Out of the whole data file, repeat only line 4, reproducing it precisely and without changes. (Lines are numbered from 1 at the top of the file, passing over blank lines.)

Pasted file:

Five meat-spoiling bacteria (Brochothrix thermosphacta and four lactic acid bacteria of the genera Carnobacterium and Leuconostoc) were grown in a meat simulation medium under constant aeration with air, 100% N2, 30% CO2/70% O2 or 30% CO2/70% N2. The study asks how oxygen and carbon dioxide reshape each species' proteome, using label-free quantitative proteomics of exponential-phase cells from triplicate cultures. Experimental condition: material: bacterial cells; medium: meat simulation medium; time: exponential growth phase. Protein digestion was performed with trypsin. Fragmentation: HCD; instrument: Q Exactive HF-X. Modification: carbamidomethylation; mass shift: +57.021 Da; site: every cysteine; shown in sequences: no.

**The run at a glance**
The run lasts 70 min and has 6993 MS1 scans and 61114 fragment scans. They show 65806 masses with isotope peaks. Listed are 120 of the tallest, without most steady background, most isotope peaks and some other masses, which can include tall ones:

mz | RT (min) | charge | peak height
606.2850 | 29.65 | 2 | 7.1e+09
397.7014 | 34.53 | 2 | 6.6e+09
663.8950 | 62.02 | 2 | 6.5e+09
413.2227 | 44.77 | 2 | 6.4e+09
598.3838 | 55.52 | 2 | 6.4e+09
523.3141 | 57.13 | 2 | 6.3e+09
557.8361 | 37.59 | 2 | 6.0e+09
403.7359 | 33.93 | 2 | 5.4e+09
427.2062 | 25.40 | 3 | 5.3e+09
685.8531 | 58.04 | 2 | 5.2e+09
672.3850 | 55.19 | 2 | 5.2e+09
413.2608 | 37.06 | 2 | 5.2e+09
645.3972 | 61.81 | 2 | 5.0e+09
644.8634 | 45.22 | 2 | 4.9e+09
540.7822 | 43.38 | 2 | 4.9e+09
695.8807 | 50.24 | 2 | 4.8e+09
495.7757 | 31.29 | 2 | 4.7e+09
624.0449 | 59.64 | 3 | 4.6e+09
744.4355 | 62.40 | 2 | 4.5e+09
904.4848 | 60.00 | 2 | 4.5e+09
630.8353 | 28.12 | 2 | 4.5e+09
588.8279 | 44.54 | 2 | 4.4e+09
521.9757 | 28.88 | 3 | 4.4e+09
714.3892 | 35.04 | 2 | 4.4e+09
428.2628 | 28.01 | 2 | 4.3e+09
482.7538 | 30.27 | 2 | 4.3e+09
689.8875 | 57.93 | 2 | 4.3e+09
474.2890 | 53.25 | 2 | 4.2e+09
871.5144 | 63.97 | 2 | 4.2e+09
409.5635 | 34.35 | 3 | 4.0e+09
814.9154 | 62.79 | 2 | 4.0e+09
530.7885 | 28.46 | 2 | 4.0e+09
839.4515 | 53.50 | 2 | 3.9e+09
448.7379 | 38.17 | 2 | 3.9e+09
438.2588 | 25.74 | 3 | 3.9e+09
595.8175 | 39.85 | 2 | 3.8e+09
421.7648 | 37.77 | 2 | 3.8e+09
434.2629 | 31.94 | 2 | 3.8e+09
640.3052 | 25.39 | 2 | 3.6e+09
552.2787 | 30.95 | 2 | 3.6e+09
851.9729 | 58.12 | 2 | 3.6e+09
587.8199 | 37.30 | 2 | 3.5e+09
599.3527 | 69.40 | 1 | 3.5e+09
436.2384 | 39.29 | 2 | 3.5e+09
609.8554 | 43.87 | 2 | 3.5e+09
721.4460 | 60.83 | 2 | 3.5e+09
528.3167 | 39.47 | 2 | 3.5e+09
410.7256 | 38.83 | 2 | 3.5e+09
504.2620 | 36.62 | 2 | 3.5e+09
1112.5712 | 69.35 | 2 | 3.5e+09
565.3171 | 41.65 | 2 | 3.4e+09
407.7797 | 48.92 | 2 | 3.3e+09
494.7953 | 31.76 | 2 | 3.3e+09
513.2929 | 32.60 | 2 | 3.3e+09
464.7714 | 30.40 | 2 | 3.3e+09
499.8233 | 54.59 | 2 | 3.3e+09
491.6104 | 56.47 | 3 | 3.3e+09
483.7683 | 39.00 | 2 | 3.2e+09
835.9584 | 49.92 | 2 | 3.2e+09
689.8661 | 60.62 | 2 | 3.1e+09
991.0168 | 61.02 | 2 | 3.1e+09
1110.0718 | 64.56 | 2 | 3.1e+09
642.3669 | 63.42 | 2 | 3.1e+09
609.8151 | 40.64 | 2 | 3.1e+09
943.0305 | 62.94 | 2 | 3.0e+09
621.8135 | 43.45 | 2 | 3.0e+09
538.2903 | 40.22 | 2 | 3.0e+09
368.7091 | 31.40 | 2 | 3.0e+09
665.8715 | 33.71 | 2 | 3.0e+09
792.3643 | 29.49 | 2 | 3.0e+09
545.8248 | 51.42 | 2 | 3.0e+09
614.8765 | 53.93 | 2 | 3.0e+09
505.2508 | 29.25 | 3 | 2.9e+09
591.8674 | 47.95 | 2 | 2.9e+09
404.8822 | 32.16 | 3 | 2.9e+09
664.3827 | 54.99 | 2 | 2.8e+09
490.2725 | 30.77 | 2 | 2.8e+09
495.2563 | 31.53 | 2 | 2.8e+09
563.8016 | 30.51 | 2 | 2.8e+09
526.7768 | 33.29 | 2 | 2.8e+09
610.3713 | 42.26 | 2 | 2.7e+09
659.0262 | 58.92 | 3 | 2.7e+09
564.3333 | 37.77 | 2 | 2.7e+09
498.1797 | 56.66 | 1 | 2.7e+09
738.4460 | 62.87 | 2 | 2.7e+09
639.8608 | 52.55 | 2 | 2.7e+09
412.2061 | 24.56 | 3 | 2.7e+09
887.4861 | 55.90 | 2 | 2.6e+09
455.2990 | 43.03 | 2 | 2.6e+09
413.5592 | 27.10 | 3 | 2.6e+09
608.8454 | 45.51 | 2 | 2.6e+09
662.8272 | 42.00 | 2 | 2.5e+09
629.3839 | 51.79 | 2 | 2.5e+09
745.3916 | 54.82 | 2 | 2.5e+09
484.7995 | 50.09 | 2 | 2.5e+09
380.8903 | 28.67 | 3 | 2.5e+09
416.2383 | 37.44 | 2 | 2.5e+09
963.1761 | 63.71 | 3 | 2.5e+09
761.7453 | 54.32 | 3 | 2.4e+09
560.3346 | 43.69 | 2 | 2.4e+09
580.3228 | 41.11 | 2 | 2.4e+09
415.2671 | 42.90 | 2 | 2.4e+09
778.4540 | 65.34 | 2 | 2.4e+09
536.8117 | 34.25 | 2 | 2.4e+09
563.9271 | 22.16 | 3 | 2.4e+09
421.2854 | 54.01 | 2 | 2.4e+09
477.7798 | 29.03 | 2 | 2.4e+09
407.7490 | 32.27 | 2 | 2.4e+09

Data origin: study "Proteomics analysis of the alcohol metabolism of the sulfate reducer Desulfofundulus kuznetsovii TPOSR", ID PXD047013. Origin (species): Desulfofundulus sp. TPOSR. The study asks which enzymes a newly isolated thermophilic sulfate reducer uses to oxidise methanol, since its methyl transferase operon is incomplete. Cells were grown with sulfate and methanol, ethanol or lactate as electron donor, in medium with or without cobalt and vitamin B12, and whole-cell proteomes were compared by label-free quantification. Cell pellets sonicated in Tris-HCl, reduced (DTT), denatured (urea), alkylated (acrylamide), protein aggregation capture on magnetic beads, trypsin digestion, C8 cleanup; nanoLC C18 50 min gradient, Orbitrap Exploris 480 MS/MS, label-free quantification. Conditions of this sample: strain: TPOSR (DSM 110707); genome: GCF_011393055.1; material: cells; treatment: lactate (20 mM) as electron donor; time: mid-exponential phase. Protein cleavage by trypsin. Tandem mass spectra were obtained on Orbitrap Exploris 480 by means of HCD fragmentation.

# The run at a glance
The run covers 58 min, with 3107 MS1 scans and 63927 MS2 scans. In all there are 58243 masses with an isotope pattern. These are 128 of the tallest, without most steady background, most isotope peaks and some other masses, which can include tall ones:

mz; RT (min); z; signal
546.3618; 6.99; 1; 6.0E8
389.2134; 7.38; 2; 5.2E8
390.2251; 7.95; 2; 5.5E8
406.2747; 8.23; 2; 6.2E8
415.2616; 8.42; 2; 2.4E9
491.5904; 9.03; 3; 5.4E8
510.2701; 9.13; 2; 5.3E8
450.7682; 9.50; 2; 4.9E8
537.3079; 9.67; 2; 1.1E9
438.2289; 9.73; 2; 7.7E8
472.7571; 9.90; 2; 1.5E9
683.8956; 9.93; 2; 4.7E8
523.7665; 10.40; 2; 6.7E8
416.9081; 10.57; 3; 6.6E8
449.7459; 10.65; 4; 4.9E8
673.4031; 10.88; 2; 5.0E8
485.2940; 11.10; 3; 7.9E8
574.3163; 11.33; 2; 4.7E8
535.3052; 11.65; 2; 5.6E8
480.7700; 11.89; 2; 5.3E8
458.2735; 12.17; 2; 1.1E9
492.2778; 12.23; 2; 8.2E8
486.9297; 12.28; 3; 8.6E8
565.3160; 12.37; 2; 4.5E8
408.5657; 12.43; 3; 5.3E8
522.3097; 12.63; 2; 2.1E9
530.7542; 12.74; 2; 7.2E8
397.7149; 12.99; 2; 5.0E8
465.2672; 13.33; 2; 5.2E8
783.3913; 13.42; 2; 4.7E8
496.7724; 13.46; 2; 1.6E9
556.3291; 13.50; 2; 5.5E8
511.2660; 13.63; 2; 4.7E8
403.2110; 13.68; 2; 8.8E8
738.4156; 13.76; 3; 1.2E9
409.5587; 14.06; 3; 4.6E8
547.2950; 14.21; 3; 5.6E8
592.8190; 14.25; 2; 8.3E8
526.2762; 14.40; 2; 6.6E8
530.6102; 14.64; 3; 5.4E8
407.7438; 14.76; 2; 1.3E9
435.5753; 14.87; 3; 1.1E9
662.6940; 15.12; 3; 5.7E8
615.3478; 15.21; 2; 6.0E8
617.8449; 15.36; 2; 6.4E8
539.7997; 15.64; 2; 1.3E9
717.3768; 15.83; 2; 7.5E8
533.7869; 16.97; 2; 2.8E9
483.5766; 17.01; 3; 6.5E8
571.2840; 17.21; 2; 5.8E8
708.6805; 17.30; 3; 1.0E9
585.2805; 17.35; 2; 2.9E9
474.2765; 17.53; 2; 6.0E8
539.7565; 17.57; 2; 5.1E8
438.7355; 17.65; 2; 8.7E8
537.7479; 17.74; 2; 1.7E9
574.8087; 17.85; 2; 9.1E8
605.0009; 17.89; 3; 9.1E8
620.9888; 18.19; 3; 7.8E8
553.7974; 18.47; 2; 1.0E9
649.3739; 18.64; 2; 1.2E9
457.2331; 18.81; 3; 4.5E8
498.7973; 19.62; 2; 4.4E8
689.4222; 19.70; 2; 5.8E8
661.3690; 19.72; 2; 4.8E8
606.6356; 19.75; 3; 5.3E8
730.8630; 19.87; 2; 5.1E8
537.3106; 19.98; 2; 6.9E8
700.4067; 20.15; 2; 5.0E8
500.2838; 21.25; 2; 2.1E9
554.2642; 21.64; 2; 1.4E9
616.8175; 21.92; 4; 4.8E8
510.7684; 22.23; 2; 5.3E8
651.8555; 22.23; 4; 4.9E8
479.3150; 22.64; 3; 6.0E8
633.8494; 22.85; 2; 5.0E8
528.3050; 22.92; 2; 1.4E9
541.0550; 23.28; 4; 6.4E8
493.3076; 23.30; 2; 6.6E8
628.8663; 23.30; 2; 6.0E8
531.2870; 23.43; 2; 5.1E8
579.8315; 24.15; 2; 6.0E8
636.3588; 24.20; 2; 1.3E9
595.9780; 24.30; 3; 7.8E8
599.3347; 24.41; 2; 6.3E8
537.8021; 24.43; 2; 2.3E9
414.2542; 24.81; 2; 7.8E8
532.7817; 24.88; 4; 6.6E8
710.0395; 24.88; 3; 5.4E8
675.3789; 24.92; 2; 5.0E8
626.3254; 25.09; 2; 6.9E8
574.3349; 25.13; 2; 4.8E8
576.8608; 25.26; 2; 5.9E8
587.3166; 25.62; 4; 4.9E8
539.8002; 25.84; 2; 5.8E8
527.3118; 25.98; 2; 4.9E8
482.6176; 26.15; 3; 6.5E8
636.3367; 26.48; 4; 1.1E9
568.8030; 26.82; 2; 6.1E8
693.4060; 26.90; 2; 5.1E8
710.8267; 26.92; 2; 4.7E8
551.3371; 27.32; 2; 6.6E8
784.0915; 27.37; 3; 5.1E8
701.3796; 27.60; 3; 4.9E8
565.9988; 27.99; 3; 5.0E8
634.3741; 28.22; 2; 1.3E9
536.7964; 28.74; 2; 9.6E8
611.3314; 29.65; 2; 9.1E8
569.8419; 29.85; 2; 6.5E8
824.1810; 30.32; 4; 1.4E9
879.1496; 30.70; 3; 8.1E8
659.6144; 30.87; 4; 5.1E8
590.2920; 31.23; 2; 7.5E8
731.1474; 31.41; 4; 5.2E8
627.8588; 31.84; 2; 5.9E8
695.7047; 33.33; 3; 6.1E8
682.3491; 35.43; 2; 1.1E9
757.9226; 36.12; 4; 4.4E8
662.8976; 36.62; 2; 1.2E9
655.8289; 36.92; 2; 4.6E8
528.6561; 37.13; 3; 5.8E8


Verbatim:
mz | RT (min) | charge | peak height